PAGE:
Album review: ‘For the First Time – Black Country, New Road’

Columnist reviews Black Country New Road’s debut album; tracks vary from melancholic and atmospheric to chaotic and dissonant

Photo from https://pitchfork.com/reviews/albums/black-country-new-road-for-the-first-time/

Photo from https://pitchfork.com/reviews/albums/black-country-new-road-for-the-first-time/

COLE QUINN, Evergreen photo editor

During the first half of 2019, a group of seven young adults from England formed a band after the breakup of their previous band in 2018. The band released two singles in 2019, both showcasing their potential to craft solid tracks.

The two singles, “Athens, France” and “Sunglasses,” were enough to obtain notoriety from the British press who hyped them up into oblivion. Soon, the band found themselves a record deal and immediately got to work on their first album.

Black Country, New Road is an experimental post-rock band based in London. The band’s sound is often hard to pinpoint, with their music containing influences from such genres as post-punk, klezmer, math-rock and jazz.

The band consists of several members; Isaac Wood as the lead vocalist and guitarist, Tyler Hyde on bass, Lewis Evans on saxophone, Georgia Ellery on violin, May Kershaw on keys, Charlie Wayne on drums and Luke Mark on guitar. The band released their debut album, “For the First Time,” on Feb. 5.

The album is a carefully constructed piece of musical genius, infusing multiple sounds into different tracks. The tracks vary from melancholic and atmospheric to chaotic and dissonant. The album is similar to Slint’s “Spiderland” at some points, with its influence evident in more dissonant parts of the album. However, the band expands upon Slint’s sound by adding slightly more instrumentation and melody.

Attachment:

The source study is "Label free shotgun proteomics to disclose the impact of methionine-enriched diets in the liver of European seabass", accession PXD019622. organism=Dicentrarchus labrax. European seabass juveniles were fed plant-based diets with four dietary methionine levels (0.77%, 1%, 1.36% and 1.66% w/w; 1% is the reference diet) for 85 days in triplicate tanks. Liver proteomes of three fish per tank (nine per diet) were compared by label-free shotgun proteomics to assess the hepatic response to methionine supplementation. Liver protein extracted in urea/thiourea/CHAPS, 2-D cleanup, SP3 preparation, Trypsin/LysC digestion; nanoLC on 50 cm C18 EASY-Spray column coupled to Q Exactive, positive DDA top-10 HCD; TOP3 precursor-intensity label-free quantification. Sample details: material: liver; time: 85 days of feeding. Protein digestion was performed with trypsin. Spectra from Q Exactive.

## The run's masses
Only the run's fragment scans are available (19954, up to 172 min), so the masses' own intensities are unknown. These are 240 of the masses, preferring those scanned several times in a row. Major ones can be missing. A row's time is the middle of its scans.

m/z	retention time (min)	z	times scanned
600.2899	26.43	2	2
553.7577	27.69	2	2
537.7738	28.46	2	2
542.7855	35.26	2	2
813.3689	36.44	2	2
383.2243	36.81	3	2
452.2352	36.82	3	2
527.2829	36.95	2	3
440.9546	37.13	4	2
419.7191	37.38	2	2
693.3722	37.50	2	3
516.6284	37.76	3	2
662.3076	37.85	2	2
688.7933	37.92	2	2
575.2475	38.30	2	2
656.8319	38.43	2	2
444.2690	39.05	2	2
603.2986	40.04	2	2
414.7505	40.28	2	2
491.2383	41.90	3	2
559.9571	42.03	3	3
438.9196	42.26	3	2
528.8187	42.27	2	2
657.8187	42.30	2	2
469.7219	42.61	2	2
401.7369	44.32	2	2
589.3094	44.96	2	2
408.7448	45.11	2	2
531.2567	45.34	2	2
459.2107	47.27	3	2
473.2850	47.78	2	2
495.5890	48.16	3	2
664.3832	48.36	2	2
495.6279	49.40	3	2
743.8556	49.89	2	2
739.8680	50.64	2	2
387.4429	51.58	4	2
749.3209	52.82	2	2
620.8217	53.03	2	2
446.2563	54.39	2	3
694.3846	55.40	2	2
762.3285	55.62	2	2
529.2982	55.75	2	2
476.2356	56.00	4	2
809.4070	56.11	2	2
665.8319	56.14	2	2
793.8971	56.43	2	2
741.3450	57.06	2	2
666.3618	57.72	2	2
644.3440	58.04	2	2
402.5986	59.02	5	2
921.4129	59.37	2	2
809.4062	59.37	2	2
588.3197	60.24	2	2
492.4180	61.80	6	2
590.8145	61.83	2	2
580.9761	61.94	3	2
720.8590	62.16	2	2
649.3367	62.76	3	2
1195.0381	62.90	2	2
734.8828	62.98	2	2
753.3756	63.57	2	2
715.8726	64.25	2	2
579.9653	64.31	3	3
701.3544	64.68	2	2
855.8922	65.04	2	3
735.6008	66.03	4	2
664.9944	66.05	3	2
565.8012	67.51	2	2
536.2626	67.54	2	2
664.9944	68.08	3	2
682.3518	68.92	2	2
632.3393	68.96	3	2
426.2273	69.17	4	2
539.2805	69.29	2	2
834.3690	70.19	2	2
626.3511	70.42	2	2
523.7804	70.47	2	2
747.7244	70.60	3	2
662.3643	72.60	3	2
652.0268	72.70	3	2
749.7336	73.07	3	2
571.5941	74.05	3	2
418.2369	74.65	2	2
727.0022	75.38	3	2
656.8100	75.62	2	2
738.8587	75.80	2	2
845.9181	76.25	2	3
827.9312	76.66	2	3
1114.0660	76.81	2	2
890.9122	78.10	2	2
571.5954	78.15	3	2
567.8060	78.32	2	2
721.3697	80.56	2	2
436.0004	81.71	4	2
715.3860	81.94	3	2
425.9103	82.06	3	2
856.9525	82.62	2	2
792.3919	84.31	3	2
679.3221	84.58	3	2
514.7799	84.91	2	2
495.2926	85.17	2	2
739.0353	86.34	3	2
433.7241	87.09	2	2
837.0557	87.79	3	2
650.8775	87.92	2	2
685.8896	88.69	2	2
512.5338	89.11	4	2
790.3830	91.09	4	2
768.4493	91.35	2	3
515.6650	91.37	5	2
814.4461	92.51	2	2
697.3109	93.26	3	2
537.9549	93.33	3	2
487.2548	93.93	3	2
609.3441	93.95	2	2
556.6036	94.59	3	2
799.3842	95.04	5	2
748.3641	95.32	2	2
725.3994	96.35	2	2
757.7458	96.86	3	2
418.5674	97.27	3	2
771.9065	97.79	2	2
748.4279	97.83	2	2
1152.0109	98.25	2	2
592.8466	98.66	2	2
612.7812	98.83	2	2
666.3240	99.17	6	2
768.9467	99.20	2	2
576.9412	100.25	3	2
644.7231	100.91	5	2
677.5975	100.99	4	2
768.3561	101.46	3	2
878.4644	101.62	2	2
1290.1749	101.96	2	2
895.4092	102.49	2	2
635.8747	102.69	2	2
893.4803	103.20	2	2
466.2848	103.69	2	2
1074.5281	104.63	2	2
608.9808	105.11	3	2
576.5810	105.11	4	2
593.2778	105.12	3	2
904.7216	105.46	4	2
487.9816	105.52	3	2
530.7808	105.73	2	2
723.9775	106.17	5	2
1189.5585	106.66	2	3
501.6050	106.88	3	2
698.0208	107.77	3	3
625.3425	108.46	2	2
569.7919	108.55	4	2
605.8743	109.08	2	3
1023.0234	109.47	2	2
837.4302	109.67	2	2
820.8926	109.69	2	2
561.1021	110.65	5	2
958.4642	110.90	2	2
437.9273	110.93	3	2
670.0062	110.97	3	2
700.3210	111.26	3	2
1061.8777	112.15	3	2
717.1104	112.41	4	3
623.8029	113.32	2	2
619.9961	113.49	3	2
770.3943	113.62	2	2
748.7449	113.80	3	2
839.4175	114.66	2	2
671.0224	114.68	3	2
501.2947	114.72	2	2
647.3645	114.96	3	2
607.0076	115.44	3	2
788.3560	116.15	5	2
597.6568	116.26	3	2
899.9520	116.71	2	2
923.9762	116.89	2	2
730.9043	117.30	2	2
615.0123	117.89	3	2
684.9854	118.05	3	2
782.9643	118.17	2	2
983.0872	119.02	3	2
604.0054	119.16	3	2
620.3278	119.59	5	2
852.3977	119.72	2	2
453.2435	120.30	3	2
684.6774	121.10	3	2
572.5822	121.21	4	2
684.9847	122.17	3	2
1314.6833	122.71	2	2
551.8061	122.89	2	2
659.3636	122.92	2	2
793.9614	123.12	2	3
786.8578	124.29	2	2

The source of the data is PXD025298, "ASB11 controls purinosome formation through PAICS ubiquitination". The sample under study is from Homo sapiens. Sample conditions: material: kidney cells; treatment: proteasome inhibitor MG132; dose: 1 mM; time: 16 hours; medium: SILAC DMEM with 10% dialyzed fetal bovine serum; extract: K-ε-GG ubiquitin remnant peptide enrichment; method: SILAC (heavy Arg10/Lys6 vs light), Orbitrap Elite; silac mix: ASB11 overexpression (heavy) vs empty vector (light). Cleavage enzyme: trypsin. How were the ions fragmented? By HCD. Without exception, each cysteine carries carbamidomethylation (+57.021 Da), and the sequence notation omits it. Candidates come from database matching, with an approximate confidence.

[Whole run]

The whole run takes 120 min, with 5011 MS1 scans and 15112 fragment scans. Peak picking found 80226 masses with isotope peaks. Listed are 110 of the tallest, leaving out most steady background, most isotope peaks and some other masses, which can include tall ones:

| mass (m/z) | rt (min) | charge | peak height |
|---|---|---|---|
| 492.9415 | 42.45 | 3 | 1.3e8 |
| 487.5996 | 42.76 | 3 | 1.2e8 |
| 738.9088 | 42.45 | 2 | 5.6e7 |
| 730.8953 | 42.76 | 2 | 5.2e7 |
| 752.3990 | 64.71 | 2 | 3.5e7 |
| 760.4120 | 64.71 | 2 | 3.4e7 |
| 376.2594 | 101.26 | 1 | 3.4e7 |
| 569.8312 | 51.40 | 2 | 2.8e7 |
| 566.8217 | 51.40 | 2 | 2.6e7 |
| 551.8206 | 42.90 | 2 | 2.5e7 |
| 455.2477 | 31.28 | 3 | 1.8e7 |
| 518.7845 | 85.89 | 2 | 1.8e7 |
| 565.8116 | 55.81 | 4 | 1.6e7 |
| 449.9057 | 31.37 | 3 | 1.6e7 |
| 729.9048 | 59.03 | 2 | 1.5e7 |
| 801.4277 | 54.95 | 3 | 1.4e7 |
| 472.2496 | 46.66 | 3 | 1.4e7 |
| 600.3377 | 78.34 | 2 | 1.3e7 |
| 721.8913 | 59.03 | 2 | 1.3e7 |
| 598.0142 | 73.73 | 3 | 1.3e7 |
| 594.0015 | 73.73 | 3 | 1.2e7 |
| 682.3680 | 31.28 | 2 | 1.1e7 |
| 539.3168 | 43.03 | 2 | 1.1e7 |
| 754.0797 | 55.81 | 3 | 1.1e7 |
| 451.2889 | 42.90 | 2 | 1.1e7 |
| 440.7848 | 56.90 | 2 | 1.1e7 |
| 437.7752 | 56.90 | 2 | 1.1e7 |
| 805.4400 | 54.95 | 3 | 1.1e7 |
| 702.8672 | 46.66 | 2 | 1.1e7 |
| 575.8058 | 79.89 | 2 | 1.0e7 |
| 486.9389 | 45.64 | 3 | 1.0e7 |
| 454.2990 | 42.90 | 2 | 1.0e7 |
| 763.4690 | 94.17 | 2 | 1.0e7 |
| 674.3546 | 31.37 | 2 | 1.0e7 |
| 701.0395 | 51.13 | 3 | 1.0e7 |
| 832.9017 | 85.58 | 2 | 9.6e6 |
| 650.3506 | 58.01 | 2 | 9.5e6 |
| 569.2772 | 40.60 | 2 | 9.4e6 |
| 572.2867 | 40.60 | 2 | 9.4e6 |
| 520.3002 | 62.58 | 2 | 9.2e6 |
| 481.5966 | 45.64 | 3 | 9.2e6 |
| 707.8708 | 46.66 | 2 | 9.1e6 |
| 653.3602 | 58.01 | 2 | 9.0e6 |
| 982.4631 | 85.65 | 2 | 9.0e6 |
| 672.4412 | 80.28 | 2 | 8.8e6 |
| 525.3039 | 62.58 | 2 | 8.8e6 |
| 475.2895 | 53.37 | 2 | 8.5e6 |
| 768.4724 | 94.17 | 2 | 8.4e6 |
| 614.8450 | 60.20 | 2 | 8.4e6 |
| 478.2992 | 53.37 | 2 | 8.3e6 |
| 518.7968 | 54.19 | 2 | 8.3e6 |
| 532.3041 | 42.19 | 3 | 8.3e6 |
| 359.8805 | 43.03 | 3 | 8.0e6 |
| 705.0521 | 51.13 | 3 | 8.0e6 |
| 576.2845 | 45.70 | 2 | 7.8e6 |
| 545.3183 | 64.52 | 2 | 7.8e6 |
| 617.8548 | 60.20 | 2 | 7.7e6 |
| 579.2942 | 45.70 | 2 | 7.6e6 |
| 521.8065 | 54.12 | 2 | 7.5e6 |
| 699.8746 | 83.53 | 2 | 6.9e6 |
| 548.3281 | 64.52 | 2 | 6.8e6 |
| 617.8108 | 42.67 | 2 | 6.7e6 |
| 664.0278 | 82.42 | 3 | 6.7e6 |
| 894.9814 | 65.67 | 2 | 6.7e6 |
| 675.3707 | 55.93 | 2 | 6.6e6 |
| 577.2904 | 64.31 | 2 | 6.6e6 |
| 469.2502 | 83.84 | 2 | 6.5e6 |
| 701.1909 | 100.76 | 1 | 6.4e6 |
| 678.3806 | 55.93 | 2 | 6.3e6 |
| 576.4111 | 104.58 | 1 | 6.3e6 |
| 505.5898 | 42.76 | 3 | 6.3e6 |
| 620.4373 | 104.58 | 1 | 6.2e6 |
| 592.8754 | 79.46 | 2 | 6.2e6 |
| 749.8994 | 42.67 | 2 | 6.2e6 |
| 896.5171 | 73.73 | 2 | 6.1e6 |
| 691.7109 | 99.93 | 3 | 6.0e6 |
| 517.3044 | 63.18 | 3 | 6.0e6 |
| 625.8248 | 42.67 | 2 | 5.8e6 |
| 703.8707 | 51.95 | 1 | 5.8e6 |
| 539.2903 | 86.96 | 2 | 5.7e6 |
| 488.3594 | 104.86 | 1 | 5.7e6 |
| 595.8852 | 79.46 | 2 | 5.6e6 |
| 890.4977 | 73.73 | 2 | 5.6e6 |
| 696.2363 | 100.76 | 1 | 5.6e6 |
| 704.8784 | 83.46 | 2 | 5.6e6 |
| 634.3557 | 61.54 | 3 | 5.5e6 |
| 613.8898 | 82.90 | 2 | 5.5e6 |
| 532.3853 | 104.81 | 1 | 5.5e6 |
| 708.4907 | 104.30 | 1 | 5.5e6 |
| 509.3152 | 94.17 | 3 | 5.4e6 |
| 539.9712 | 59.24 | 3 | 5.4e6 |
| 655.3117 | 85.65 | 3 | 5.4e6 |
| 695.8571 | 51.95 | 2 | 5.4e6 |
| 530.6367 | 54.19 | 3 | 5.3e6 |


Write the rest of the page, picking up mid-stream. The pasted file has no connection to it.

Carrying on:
A proper example of this is in the second half of the song “Sunglasses.” The beginning of the second half of the song sounds almost exactly like Slint. However, this changes after the introduction of Evans’ saxophone. The chaotic wailing of the saxophone adds another layer of confusion and anxiety, which enhances Wood’s lyrics regarding a man who transforms into a snob after living with his rich girlfriend’s parents.

 “And in a wall of photographs

 In the downstairs second living room’s TV area

 I become her father and complain of mediocre theatre in the daytime

 And ice in single malt whiskey at night”

 Wood’s lyrics throughout the album are incredibly poetic, introspective and often vague. Almost every track contains lines ripe with tongue-in-cheek self-awareness and cynicism. Combining this with Wood’s English accent adds a vague nihilistic undertone to the lyrics. My favorite line of Wood’s is his short quip regarding the band’s similarity to Slint on “Science Fair.

 “Just to think I could’ve left the fair with my dignity intact

 And fled from the stage with the world’s second-best Slint tribute act”

 The standout track on the album is “Track X,which is the most emotional and melancholic track on the album. Wood’s lyrics cover the struggle of a man’s mental well-being after rejection from a lover.

 I left my drink on the 18th floor

 Thought about jumping in your face when you saw

 I thought of my father and proving him wrong

 But mostly Molly and Dylan and my mum”

What makes this song more magical is the absence of dissonance and its overall atmosphere. The melodic guitar lick Wood plays throughout the song sweeps the listener into a mysterious yet nostalgic trance while Hyde’s humming during the chorus sounds angelic.

Evans and Kershaw also play a role in elevating the song, with the soft saxophone and the bubblegum sounding synth adding atmosphere to an already dense track.

Black Country, New Road pretty much nailed it in terms of releasing an acclaimed debut album. The band’s compositions are unlike any other sound masquerading in the modern world of music, and the band deserves all of the praise they can garner up. The band still has so much ahead of them, and it will be interesting to see which direction they head in for their next project.

 Score: 8.9/10